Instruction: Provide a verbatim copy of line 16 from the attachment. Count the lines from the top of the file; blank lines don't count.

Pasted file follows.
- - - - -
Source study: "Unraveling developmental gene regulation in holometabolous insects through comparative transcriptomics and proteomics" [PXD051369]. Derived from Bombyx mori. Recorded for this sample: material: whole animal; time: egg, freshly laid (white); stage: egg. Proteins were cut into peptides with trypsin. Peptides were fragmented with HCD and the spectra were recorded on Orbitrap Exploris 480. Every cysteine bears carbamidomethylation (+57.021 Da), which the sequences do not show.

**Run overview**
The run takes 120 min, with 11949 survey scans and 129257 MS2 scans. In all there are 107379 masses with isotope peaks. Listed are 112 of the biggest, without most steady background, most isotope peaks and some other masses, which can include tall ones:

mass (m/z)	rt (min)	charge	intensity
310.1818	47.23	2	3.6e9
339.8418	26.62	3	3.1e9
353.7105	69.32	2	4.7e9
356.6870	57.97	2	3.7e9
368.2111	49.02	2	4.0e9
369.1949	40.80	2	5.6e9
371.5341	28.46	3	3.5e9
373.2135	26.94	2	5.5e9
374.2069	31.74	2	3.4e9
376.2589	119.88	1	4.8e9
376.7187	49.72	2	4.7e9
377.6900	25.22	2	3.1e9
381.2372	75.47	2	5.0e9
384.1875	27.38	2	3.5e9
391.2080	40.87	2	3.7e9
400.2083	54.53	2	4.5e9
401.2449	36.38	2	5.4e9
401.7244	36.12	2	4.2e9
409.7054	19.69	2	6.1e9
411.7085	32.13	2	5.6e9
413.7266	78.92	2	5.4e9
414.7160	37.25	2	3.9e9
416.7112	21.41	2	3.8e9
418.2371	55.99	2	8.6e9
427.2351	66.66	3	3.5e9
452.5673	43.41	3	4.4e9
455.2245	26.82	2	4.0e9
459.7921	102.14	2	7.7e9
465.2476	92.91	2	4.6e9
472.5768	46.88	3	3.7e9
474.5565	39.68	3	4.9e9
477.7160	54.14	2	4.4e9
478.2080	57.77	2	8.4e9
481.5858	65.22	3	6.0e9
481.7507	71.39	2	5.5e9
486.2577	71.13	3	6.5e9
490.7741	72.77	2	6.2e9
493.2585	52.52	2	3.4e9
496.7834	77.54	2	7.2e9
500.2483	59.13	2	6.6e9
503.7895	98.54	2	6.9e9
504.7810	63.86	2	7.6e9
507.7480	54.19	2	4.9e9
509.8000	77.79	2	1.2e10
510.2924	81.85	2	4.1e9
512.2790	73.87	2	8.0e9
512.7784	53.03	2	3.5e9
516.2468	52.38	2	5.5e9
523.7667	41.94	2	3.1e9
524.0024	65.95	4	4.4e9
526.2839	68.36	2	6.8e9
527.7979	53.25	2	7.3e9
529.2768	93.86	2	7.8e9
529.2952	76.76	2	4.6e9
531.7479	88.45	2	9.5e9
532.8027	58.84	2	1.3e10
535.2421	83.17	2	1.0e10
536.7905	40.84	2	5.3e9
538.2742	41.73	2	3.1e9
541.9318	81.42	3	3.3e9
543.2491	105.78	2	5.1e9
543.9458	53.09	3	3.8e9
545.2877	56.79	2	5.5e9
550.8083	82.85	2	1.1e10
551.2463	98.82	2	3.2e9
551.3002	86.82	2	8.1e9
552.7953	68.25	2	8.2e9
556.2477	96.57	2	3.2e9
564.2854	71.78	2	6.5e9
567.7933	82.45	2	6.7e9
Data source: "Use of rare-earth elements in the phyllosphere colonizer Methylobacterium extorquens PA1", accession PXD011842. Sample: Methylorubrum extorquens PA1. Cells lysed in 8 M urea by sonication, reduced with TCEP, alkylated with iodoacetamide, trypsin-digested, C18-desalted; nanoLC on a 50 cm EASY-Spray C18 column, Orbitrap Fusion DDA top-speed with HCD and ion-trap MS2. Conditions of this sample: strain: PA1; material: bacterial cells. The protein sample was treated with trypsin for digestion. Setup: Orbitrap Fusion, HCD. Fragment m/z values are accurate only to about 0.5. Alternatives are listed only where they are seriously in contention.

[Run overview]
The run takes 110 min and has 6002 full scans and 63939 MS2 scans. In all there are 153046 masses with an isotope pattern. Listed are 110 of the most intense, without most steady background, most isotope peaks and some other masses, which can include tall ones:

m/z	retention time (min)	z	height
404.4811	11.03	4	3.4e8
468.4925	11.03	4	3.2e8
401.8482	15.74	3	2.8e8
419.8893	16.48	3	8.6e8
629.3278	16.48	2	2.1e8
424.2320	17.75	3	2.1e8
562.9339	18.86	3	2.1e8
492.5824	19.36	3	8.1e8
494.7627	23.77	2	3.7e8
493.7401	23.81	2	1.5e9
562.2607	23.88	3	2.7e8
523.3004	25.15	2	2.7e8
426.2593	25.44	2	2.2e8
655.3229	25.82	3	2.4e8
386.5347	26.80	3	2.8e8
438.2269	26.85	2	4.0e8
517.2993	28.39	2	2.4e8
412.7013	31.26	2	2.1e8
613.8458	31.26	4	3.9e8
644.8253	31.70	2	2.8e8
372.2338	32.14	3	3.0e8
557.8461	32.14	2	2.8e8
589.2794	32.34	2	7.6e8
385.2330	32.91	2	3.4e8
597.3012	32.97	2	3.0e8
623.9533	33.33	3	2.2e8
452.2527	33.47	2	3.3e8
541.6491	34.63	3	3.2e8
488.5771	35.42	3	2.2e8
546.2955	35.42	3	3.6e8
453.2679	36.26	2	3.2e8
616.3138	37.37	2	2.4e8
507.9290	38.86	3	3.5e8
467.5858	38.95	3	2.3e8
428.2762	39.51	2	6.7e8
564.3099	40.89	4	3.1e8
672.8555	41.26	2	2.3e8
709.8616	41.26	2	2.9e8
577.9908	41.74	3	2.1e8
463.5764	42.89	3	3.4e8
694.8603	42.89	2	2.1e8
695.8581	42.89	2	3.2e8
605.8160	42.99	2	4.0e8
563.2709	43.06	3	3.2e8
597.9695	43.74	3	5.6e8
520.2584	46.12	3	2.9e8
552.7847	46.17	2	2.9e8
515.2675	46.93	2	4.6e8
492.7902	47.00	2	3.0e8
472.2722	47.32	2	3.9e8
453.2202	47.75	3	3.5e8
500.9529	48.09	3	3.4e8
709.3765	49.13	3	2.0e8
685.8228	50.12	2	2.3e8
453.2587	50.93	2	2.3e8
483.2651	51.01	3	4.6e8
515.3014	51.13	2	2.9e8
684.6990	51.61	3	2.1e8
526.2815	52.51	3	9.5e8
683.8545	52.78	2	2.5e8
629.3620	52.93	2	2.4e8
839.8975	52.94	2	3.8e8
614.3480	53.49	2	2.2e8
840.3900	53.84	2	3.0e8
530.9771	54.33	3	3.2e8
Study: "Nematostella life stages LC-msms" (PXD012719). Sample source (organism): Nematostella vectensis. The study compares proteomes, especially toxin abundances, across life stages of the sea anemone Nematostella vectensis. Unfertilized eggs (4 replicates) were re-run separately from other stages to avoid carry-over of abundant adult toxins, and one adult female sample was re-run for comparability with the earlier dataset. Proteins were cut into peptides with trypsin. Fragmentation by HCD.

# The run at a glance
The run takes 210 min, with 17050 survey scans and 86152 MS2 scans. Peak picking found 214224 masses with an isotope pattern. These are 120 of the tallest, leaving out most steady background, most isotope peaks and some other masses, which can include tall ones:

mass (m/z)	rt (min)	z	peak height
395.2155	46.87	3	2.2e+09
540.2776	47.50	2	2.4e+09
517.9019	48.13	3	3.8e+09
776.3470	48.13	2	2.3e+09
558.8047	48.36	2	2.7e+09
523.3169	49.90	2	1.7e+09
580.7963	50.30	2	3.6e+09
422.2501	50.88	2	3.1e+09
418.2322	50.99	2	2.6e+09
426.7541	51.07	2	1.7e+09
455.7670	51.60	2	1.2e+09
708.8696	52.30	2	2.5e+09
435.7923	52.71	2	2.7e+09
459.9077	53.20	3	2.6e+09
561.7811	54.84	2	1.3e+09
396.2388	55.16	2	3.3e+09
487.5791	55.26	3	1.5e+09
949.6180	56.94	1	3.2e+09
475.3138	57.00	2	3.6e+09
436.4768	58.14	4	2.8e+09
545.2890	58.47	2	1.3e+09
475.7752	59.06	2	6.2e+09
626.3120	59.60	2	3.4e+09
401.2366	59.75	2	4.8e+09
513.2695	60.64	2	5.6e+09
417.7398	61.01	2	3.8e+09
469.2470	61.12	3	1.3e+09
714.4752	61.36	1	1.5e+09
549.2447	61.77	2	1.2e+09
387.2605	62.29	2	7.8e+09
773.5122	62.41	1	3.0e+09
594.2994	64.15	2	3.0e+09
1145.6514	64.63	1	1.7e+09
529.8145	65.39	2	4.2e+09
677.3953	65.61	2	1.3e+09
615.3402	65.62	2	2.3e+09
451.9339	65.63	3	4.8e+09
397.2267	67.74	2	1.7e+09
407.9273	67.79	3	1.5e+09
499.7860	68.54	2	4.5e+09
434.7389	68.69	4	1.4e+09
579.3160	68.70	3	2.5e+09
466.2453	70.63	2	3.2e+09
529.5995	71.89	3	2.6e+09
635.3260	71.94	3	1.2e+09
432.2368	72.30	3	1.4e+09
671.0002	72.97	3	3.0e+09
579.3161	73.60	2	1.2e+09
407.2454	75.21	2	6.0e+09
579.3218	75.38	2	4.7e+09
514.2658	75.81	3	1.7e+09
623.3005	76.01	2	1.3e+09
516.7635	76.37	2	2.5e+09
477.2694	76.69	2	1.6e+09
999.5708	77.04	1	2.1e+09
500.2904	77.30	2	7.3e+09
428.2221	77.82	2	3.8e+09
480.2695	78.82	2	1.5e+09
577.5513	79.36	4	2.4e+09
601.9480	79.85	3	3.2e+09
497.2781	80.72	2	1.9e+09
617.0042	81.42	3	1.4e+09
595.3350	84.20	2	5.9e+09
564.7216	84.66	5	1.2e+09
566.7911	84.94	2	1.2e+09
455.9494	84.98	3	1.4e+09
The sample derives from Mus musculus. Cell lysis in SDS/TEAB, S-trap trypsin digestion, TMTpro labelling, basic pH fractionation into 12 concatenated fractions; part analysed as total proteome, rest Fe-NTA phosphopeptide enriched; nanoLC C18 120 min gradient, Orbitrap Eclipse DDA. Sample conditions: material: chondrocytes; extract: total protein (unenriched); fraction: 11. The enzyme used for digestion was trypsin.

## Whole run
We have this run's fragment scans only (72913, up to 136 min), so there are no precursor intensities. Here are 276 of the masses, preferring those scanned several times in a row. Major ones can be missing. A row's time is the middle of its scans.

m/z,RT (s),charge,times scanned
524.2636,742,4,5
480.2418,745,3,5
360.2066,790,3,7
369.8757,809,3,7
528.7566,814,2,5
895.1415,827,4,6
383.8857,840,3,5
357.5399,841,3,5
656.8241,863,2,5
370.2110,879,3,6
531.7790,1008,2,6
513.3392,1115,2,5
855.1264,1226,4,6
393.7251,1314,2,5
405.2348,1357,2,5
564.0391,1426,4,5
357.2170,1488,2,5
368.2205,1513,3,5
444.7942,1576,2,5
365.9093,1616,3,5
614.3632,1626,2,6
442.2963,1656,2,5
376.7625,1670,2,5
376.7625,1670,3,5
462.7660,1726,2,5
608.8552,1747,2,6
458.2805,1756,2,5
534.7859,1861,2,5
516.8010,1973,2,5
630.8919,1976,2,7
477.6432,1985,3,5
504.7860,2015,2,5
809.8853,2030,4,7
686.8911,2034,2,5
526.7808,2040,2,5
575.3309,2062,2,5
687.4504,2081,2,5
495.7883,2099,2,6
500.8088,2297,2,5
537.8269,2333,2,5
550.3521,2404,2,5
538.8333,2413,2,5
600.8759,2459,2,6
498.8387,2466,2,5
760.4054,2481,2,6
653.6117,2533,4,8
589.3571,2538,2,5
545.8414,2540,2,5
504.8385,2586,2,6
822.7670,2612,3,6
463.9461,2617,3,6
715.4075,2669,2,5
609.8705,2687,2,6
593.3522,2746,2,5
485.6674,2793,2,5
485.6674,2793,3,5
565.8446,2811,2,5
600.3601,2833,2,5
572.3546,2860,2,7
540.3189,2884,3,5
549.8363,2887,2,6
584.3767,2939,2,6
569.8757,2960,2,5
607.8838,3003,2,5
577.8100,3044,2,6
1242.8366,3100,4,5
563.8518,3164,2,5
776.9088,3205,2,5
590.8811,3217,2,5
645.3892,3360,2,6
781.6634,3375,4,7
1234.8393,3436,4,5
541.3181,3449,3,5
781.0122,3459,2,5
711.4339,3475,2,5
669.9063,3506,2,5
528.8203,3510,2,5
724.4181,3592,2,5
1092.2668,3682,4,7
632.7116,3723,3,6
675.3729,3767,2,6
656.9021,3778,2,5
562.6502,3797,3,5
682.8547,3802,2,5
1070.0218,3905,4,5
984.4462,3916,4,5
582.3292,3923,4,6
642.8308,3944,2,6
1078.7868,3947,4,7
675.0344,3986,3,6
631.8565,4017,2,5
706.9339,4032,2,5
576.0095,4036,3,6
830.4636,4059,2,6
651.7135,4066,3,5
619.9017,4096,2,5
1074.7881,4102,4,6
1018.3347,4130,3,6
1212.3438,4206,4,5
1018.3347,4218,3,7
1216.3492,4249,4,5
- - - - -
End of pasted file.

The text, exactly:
377.6900	25.22	2	3.1e9